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How to Lose Your Homeowners Insurance: Dog Bite Claims

by EINSURANCE

Could the family pooch be standing between you and a homeowners insurance policy? Dog lovers that we are, we’re sorry to say it’s true. A 2008 study revealed that dog bite claims are the source of more than 30% of all homeowner insurance liability claims and cost insurers nearly four million dollars! Here are some things you can do to avoid becoming uninsurable (or saddled with Great Dane-sized premiums, not to mention nasty law suits).

Insurance companies, which don’t like paying out all that money for dog bite claims, have taken a cue from the Centers for Disease Control’s list of dangerous breeds and fatal dog bites. If your best buddy’s breed is on it, insurers may well consider you a high risk.  Yes, this is an unfortunate bias that paints all members of a breed with the same broad brush. In reality the top 3 breeds on “the most likely to bite list” are:  3) Jack Russell Terriers, 2) Chihuahuas, 1) Dachshunds. Still, if you’re shopping for cheap homeowners’ insurance, owning a Rottweiler isn’t going to help your case. Recognize that you may one day have to decide between your beloved pet and having homeowners’ insurance and consider choosing one of the less controversial breeds.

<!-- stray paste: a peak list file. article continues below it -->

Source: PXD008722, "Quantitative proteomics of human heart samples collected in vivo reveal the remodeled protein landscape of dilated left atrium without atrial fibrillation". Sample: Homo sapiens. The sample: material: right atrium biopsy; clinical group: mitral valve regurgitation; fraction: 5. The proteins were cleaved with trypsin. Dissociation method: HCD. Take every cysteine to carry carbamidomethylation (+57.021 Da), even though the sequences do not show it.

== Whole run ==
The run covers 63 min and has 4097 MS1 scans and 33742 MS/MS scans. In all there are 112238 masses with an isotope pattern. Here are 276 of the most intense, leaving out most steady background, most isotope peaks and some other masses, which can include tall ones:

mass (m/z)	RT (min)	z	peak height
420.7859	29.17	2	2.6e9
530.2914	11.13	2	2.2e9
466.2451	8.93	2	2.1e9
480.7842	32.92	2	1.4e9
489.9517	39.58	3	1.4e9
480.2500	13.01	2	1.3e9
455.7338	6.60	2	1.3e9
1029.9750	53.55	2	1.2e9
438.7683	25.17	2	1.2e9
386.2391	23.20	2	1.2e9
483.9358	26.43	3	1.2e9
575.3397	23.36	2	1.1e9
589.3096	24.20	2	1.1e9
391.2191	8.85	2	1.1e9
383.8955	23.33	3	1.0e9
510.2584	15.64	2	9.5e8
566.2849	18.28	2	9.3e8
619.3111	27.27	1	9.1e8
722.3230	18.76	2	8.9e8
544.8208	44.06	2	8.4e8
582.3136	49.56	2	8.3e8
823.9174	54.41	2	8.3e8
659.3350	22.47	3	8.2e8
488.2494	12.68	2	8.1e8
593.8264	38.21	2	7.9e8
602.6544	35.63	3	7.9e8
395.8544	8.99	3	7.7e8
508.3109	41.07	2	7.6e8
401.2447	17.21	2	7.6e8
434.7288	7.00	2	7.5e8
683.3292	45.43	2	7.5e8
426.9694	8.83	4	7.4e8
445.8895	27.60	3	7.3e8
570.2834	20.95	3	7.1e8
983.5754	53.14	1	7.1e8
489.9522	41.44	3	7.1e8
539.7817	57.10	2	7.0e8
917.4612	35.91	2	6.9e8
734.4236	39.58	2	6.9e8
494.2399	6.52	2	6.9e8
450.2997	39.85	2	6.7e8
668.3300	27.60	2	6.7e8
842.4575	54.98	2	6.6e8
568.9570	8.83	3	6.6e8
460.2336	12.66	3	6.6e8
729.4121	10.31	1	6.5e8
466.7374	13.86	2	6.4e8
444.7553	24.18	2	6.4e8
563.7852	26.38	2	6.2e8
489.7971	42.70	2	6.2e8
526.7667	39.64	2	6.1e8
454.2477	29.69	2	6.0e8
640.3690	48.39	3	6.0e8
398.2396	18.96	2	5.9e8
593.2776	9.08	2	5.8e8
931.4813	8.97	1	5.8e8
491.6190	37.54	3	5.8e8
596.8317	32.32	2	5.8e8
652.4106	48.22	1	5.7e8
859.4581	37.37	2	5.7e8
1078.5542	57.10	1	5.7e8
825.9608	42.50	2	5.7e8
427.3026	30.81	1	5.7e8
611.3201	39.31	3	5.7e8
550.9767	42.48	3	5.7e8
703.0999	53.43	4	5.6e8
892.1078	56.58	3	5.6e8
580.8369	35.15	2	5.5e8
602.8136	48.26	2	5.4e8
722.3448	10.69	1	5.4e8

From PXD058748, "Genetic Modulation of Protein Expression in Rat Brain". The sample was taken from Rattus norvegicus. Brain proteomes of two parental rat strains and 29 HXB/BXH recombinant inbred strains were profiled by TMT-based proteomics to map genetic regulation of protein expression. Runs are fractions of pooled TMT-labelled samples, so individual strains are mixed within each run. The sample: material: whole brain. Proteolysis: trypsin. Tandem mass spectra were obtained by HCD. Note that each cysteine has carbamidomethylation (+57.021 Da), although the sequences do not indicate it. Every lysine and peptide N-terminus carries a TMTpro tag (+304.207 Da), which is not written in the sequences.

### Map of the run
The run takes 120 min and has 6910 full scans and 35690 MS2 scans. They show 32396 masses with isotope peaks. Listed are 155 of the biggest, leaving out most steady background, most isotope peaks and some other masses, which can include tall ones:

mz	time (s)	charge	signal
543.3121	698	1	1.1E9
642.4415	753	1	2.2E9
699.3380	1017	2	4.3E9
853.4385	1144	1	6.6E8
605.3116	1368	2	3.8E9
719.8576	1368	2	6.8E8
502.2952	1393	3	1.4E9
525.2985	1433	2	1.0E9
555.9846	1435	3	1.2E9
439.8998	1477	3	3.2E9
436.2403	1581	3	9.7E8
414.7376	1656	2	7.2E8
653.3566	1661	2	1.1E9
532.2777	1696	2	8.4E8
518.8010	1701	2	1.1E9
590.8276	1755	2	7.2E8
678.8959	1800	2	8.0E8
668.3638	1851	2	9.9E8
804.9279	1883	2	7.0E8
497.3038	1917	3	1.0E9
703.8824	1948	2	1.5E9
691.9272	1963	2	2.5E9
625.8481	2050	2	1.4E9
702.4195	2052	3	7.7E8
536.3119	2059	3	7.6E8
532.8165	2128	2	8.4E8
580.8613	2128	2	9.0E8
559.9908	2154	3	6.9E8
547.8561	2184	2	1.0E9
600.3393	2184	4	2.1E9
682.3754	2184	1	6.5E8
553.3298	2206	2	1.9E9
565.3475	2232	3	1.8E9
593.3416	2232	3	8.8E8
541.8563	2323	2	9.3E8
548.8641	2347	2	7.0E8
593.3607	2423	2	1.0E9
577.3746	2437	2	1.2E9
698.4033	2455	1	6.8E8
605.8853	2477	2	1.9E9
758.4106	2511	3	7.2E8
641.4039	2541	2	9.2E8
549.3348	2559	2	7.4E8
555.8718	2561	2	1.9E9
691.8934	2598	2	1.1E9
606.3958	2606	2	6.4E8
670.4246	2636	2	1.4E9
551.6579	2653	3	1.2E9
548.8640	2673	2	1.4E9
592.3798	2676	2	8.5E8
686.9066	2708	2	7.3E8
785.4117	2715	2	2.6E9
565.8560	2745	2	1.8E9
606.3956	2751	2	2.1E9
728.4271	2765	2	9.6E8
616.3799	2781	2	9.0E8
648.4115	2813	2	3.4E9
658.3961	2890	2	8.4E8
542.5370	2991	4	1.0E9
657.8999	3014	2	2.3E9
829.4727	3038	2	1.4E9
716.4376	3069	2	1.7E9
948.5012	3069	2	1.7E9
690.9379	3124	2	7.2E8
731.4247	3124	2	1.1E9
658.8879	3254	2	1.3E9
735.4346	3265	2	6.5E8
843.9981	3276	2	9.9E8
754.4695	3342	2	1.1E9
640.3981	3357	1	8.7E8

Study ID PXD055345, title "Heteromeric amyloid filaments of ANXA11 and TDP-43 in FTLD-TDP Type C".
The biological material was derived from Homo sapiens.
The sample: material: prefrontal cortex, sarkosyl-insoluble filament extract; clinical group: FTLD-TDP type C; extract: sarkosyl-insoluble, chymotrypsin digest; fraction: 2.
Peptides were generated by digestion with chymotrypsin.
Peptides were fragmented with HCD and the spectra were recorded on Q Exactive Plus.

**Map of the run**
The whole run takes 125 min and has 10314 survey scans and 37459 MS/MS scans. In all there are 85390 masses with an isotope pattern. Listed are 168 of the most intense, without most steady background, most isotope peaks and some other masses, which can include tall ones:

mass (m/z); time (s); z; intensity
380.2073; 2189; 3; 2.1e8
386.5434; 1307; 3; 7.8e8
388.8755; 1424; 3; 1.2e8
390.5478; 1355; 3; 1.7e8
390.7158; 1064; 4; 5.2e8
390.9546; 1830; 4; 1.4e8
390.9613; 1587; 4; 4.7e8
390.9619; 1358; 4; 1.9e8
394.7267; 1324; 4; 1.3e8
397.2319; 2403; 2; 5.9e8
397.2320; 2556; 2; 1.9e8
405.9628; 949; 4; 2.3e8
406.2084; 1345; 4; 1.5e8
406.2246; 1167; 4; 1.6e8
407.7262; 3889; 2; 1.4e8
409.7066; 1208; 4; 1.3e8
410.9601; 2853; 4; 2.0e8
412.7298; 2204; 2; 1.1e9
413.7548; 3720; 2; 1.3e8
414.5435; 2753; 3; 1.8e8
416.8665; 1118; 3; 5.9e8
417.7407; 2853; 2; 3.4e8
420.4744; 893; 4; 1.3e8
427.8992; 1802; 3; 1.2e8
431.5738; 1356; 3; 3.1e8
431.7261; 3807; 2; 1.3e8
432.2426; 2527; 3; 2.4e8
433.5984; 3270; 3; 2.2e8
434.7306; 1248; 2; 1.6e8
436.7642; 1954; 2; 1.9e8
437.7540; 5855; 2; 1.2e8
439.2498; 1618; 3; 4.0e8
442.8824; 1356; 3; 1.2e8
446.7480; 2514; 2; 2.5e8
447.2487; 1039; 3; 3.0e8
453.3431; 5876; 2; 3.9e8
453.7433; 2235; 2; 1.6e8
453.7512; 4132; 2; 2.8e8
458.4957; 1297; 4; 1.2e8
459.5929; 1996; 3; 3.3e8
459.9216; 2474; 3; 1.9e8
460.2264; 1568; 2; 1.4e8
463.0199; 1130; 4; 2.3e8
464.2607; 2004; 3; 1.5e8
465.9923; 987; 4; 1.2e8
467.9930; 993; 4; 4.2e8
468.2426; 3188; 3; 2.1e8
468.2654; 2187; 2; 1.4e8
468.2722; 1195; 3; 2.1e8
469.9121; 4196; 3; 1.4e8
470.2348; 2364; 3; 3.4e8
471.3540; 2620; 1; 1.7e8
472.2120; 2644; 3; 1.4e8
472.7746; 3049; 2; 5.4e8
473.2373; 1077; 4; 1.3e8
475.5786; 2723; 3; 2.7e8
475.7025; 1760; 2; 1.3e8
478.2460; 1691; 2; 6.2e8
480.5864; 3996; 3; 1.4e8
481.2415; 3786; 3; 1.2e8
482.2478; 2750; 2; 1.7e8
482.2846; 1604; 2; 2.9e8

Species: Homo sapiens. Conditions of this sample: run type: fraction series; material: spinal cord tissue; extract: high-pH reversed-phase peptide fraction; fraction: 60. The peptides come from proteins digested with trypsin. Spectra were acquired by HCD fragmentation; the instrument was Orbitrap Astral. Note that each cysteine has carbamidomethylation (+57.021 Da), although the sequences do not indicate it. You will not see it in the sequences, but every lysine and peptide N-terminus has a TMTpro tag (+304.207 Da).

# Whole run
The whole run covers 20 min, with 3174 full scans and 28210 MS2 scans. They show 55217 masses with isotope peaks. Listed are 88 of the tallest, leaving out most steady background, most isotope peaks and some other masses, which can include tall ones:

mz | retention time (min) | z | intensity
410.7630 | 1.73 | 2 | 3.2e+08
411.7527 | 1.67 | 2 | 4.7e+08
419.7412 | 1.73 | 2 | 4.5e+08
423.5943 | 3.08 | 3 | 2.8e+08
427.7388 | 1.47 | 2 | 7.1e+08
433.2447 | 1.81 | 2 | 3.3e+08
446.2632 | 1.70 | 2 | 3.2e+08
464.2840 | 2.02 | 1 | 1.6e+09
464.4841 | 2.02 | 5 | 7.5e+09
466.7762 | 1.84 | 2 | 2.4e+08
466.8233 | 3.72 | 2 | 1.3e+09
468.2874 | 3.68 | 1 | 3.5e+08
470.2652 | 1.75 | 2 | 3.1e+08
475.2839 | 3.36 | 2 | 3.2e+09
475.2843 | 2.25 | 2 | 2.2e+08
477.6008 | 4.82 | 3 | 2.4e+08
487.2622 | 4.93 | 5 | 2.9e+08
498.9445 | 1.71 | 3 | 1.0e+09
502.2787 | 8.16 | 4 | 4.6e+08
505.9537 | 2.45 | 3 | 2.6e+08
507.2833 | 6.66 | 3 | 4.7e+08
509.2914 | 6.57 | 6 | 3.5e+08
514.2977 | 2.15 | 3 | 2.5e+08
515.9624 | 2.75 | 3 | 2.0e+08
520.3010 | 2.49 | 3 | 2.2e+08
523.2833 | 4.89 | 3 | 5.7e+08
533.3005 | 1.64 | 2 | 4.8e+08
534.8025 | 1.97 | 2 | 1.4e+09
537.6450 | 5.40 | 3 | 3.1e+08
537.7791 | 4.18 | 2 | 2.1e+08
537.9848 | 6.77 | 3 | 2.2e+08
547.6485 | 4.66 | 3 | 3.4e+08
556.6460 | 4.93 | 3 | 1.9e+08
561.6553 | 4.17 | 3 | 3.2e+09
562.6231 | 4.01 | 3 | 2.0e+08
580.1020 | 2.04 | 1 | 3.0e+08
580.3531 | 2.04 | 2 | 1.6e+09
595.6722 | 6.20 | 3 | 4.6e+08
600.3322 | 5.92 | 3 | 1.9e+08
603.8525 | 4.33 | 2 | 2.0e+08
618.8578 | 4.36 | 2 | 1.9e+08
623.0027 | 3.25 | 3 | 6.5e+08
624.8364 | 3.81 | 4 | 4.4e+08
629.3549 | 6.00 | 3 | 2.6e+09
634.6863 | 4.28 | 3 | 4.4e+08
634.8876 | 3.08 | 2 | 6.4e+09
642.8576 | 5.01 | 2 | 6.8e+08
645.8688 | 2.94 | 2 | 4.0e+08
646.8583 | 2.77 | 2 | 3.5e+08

Don’t consider yourself exempt from liability concerns just because you own a teacup poodle.  Any dog, regardless of size or breed, can bite if sufficiently provoked. That provocation is whatever the dog believes it to be, ranging from the postman invading its turf to unwanted attention from a four-year-old.  Your best tack is to be an ultra responsible pet owner. Take every reasonable precaution to protect people from your pet and your pet from people.  There are some steps you can take that may even carry some weight with your insurance company

Obedience training is a good first step. Make sure your dog knows the basic commands: sit, stay, come, and leave it. Take it to the next level and get your dog certified as a Canine Good Citizen. This is training and testing regimen sponsored by the American Kennel Club. It means you’ve taken a pledge to be a responsible owner and your dog has completed the required course, passed the tests and received actual certification. It can’t hurt to let your homeowners insurance company know that your dog qualifies.

Don’t allow your dog to play unsupervised anywhere strangers are present or likely to come on to your property. Put him in the backyard, a crate, a fenced kennel or in another room.

The highest incident of dog-bite injuries are among children ages five to nine, according to the CDC. Interestingly, the injury rates are significantly higher for boys than for girls -- maybe because boys play rougher or are more likely to tease. Keep this in mind and confine your dog when other people’s children are in your home.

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